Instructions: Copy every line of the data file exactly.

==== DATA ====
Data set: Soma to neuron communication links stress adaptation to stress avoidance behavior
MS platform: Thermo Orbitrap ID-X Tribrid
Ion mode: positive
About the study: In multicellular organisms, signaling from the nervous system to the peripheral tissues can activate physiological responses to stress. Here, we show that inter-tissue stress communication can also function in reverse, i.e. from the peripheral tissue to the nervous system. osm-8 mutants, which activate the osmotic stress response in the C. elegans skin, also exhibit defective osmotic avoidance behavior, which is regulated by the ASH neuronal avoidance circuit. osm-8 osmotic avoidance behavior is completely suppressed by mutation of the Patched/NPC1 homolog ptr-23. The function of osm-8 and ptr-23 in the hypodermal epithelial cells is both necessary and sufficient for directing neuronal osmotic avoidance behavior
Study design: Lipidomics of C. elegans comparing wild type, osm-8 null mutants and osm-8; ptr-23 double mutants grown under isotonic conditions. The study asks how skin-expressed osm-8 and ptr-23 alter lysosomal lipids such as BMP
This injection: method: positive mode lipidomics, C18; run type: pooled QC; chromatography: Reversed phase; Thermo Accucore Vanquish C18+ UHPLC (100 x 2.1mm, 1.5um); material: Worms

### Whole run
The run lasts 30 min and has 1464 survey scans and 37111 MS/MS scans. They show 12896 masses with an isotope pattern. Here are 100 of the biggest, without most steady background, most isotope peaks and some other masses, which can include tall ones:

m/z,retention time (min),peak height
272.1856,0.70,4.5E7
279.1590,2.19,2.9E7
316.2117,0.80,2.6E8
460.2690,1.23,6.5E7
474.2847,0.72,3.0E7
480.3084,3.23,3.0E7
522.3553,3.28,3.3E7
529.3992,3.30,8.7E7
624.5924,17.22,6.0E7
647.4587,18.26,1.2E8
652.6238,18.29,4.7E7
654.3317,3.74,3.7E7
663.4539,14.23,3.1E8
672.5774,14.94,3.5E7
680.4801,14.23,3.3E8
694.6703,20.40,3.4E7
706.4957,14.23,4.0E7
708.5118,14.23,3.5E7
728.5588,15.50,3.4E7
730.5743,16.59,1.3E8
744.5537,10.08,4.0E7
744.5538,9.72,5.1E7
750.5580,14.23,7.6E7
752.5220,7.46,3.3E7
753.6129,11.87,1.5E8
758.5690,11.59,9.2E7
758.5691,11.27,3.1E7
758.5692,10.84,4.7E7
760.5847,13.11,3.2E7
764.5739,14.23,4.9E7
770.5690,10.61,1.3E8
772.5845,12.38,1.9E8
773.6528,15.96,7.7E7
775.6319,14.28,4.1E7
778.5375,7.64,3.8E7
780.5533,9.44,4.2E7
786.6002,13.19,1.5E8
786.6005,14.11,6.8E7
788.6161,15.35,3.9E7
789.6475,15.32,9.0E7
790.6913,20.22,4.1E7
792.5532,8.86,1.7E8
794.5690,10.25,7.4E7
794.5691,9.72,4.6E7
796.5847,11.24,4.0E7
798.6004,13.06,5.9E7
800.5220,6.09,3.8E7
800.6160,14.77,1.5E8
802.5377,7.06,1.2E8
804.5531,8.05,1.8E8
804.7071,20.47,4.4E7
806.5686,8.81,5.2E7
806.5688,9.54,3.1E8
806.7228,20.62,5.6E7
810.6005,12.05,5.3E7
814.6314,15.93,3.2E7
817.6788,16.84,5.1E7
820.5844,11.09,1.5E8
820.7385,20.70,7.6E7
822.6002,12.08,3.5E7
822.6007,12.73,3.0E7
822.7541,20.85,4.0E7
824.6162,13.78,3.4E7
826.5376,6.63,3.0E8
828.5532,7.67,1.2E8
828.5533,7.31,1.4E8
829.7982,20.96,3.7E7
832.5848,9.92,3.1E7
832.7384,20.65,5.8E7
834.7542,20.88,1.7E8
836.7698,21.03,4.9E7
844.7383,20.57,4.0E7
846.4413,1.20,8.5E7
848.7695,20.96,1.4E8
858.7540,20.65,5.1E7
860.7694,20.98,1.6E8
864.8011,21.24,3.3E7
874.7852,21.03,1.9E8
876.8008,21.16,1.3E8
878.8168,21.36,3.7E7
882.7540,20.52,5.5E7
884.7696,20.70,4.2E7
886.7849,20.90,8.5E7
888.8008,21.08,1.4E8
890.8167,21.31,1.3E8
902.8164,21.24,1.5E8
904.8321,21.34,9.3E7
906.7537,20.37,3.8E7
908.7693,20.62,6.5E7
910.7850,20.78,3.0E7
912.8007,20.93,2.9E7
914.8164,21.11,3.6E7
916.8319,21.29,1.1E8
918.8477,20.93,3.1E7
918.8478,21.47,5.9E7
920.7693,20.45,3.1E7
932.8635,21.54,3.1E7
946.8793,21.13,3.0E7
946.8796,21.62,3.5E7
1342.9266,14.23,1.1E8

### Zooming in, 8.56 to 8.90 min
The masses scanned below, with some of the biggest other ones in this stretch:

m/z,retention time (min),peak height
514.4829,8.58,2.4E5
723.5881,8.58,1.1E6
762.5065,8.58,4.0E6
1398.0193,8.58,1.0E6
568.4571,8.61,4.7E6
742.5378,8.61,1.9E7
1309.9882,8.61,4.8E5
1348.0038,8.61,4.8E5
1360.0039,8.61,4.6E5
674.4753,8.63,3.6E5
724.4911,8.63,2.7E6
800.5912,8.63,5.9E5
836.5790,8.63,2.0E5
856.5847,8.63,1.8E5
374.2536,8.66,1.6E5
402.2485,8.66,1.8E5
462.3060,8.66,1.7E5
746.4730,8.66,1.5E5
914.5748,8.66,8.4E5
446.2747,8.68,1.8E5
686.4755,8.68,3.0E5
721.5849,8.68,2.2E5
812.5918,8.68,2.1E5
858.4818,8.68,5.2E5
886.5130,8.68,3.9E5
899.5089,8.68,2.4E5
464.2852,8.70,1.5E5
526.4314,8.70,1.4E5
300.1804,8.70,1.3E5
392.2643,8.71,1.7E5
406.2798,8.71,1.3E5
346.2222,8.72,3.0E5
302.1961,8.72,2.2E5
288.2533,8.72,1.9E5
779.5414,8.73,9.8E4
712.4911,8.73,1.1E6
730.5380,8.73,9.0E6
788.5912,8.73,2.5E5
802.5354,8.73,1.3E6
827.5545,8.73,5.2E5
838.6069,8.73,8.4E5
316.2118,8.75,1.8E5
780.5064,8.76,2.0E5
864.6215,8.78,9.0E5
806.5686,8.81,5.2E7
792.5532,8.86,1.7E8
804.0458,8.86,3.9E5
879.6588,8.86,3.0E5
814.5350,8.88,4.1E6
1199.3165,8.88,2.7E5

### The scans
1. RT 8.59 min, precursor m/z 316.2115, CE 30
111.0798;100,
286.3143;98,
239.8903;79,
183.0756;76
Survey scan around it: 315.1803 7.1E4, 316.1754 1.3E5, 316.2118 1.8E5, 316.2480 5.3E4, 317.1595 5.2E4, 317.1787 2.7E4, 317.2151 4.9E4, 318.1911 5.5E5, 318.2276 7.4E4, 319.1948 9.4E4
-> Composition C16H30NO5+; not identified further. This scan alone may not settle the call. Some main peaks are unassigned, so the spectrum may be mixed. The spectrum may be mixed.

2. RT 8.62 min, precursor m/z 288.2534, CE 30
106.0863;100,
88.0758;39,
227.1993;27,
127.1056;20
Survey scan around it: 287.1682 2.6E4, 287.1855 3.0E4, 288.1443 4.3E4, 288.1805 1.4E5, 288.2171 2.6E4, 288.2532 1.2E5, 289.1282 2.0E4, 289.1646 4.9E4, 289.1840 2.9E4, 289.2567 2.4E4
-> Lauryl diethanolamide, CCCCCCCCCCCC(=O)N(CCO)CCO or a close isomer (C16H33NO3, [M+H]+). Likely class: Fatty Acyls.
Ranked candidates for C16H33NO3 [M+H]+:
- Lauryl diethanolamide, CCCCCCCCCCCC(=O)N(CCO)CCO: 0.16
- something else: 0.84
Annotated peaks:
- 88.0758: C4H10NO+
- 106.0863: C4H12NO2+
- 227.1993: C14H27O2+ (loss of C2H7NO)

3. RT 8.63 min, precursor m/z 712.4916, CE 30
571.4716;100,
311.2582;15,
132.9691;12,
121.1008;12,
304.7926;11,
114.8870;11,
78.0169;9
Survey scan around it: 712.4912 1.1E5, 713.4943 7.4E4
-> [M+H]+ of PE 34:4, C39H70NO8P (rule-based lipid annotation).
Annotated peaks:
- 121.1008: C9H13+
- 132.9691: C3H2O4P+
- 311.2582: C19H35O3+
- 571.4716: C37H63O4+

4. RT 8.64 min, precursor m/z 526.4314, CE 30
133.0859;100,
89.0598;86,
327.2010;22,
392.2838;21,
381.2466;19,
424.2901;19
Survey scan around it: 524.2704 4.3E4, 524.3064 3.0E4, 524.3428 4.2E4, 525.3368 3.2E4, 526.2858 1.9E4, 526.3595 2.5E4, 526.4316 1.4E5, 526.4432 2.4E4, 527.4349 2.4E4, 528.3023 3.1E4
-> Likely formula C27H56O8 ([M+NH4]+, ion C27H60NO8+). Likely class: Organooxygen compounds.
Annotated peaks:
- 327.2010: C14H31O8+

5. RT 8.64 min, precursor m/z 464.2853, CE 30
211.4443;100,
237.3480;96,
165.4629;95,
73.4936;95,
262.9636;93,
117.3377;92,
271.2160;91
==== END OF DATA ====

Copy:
Data set: Soma to neuron communication links stress adaptation to stress avoidance behavior
MS platform: Thermo Orbitrap ID-X Tribrid
Ion mode: positive
About the study: In multicellular organisms, signaling from the nervous system to the peripheral tissues can activate physiological responses to stress. Here, we show that inter-tissue stress communication can also function in reverse, i.e. from the peripheral tissue to the nervous system. osm-8 mutants, which activate the osmotic stress response in the C. elegans skin, also exhibit defective osmotic avoidance behavior, which is regulated by the ASH neuronal avoidance circuit. osm-8 osmotic avoidance behavior is completely suppressed by mutation of the Patched/NPC1 homolog ptr-23. The function of osm-8 and ptr-23 in the hypodermal epithelial cells is both necessary and sufficient for directing neuronal osmotic avoidance behavior
Study design: Lipidomics of C. elegans comparing wild type, osm-8 null mutants and osm-8; ptr-23 double mutants grown under isotonic conditions. The study asks how skin-expressed osm-8 and ptr-23 alter lysosomal lipids such as BMP
This injection: method: positive mode lipidomics, C18; run type: pooled QC; chromatography: Reversed phase; Thermo Accucore Vanquish C18+ UHPLC (100 x 2.1mm, 1.5um); material: Worms

### Whole run
The run lasts 30 min and has 1464 survey scans and 37111 MS/MS scans. They show 12896 masses with an isotope pattern. Here are 100 of the biggest, without most steady background, most isotope peaks and some other masses, which can include tall ones:

m/z,retention time (min),peak height
272.1856,0.70,4.5E7
279.1590,2.19,2.9E7
316.2117,0.80,2.6E8
460.2690,1.23,6.5E7
474.2847,0.72,3.0E7
480.3084,3.23,3.0E7
522.3553,3.28,3.3E7
529.3992,3.30,8.7E7
624.5924,17.22,6.0E7
647.4587,18.26,1.2E8
652.6238,18.29,4.7E7
654.3317,3.74,3.7E7
663.4539,14.23,3.1E8
672.5774,14.94,3.5E7
680.4801,14.23,3.3E8
694.6703,20.40,3.4E7
706.4957,14.23,4.0E7
708.5118,14.23,3.5E7
728.5588,15.50,3.4E7
730.5743,16.59,1.3E8
744.5537,10.08,4.0E7
744.5538,9.72,5.1E7
750.5580,14.23,7.6E7
752.5220,7.46,3.3E7
753.6129,11.87,1.5E8
758.5690,11.59,9.2E7
758.5691,11.27,3.1E7
758.5692,10.84,4.7E7
760.5847,13.11,3.2E7
764.5739,14.23,4.9E7
770.5690,10.61,1.3E8
772.5845,12.38,1.9E8
773.6528,15.96,7.7E7
775.6319,14.28,4.1E7
778.5375,7.64,3.8E7
780.5533,9.44,4.2E7
786.6002,13.19,1.5E8
786.6005,14.11,6.8E7
788.6161,15.35,3.9E7
789.6475,15.32,9.0E7
790.6913,20.22,4.1E7
792.5532,8.86,1.7E8
794.5690,10.25,7.4E7
794.5691,9.72,4.6E7
796.5847,11.24,4.0E7
798.6004,13.06,5.9E7
800.5220,6.09,3.8E7
800.6160,14.77,1.5E8
802.5377,7.06,1.2E8
804.5531,8.05,1.8E8
804.7071,20.47,4.4E7
806.5686,8.81,5.2E7
806.5688,9.54,3.1E8
806.7228,20.62,5.6E7
810.6005,12.05,5.3E7
814.6314,15.93,3.2E7
817.6788,16.84,5.1E7
820.5844,11.09,1.5E8
820.7385,20.70,7.6E7
822.6002,12.08,3.5E7
822.6007,12.73,3.0E7
822.7541,20.85,4.0E7
824.6162,13.78,3.4E7
826.5376,6.63,3.0E8
828.5532,7.67,1.2E8
828.5533,7.31,1.4E8
829.7982,20.96,3.7E7
832.5848,9.92,3.1E7
832.7384,20.65,5.8E7
834.7542,20.88,1.7E8
836.7698,21.03,4.9E7
844.7383,20.57,4.0E7
846.4413,1.20,8.5E7
848.7695,20.96,1.4E8
858.7540,20.65,5.1E7
860.7694,20.98,1.6E8
864.8011,21.24,3.3E7
874.7852,21.03,1.9E8
876.8008,21.16,1.3E8
878.8168,21.36,3.7E7
882.7540,20.52,5.5E7
884.7696,20.70,4.2E7
886.7849,20.90,8.5E7
888.8008,21.08,1.4E8
890.8167,21.31,1.3E8
902.8164,21.24,1.5E8
904.8321,21.34,9.3E7
906.7537,20.37,3.8E7
908.7693,20.62,6.5E7
910.7850,20.78,3.0E7
912.8007,20.93,2.9E7
914.8164,21.11,3.6E7
916.8319,21.29,1.1E8
918.8477,20.93,3.1E7
918.8478,21.47,5.9E7
920.7693,20.45,3.1E7
932.8635,21.54,3.1E7
946.8793,21.13,3.0E7
946.8796,21.62,3.5E7
1342.9266,14.23,1.1E8

### Zooming in, 8.56 to 8.90 min
The masses scanned below, with some of the biggest other ones in this stretch:

m/z,retention time (min),peak height
514.4829,8.58,2.4E5
723.5881,8.58,1.1E6
762.5065,8.58,4.0E6
1398.0193,8.58,1.0E6
568.4571,8.61,4.7E6
742.5378,8.61,1.9E7
1309.9882,8.61,4.8E5
1348.0038,8.61,4.8E5
1360.0039,8.61,4.6E5
674.4753,8.63,3.6E5
724.4911,8.63,2.7E6
800.5912,8.63,5.9E5
836.5790,8.63,2.0E5
856.5847,8.63,1.8E5
374.2536,8.66,1.6E5
402.2485,8.66,1.8E5
462.3060,8.66,1.7E5
746.4730,8.66,1.5E5
914.5748,8.66,8.4E5
446.2747,8.68,1.8E5
686.4755,8.68,3.0E5
721.5849,8.68,2.2E5
812.5918,8.68,2.1E5
858.4818,8.68,5.2E5
886.5130,8.68,3.9E5
899.5089,8.68,2.4E5
464.2852,8.70,1.5E5
526.4314,8.70,1.4E5
300.1804,8.70,1.3E5
392.2643,8.71,1.7E5
406.2798,8.71,1.3E5
346.2222,8.72,3.0E5
302.1961,8.72,2.2E5
288.2533,8.72,1.9E5
779.5414,8.73,9.8E4
712.4911,8.73,1.1E6
730.5380,8.73,9.0E6
788.5912,8.73,2.5E5
802.5354,8.73,1.3E6
827.5545,8.73,5.2E5
838.6069,8.73,8.4E5
316.2118,8.75,1.8E5
780.5064,8.76,2.0E5
864.6215,8.78,9.0E5
806.5686,8.81,5.2E7
792.5532,8.86,1.7E8
804.0458,8.86,3.9E5
879.6588,8.86,3.0E5
814.5350,8.88,4.1E6
1199.3165,8.88,2.7E5

### The scans
1. RT 8.59 min, precursor m/z 316.2115, CE 30
111.0798;100,
286.3143;98,
239.8903;79,
183.0756;76
Survey scan around it: 315.1803 7.1E4, 316.1754 1.3E5, 316.2118 1.8E5, 316.2480 5.3E4, 317.1595 5.2E4, 317.1787 2.7E4, 317.2151 4.9E4, 318.1911 5.5E5, 318.2276 7.4E4, 319.1948 9.4E4
-> Composition C16H30NO5+; not identified further. This scan alone may not settle the call. Some main peaks are unassigned, so the spectrum may be mixed. The spectrum may be mixed.

2. RT 8.62 min, precursor m/z 288.2534, CE 30
106.0863;100,
88.0758;39,
227.1993;27,
127.1056;20
Survey scan around it: 287.1682 2.6E4, 287.1855 3.0E4, 288.1443 4.3E4, 288.1805 1.4E5, 288.2171 2.6E4, 288.2532 1.2E5, 289.1282 2.0E4, 289.1646 4.9E4, 289.1840 2.9E4, 289.2567 2.4E4
-> Lauryl diethanolamide, CCCCCCCCCCCC(=O)N(CCO)CCO or a close isomer (C16H33NO3, [M+H]+). Likely class: Fatty Acyls.
Ranked candidates for C16H33NO3 [M+H]+:
- Lauryl diethanolamide, CCCCCCCCCCCC(=O)N(CCO)CCO: 0.16
- something else: 0.84
Annotated peaks:
- 88.0758: C4H10NO+
- 106.0863: C4H12NO2+
- 227.1993: C14H27O2+ (loss of C2H7NO)

3. RT 8.63 min, precursor m/z 712.4916, CE 30
571.4716;100,
311.2582;15,
132.9691;12,
121.1008;12,
304.7926;11,
114.8870;11,
78.0169;9
Survey scan around it: 712.4912 1.1E5, 713.4943 7.4E4
-> [M+H]+ of PE 34:4, C39H70NO8P (rule-based lipid annotation).
Annotated peaks:
- 121.1008: C9H13+
- 132.9691: C3H2O4P+
- 311.2582: C19H35O3+
- 571.4716: C37H63O4+

4. RT 8.64 min, precursor m/z 526.4314, CE 30
133.0859;100,
89.0598;86,
327.2010;22,
392.2838;21,
381.2466;19,
424.2901;19
Survey scan around it: 524.2704 4.3E4, 524.3064 3.0E4, 524.3428 4.2E4, 525.3368 3.2E4, 526.2858 1.9E4, 526.3595 2.5E4, 526.4316 1.4E5, 526.4432 2.4E4, 527.4349 2.4E4, 528.3023 3.1E4
-> Likely formula C27H56O8 ([M+NH4]+, ion C27H60NO8+). Likely class: Organooxygen compounds.
Annotated peaks:
- 327.2010: C14H31O8+

5. RT 8.64 min, precursor m/z 464.2853, CE 30
211.4443;100,
237.3480;96,
165.4629;95,
73.4936;95,
262.9636;93,
117.3377;92,
271.2160;91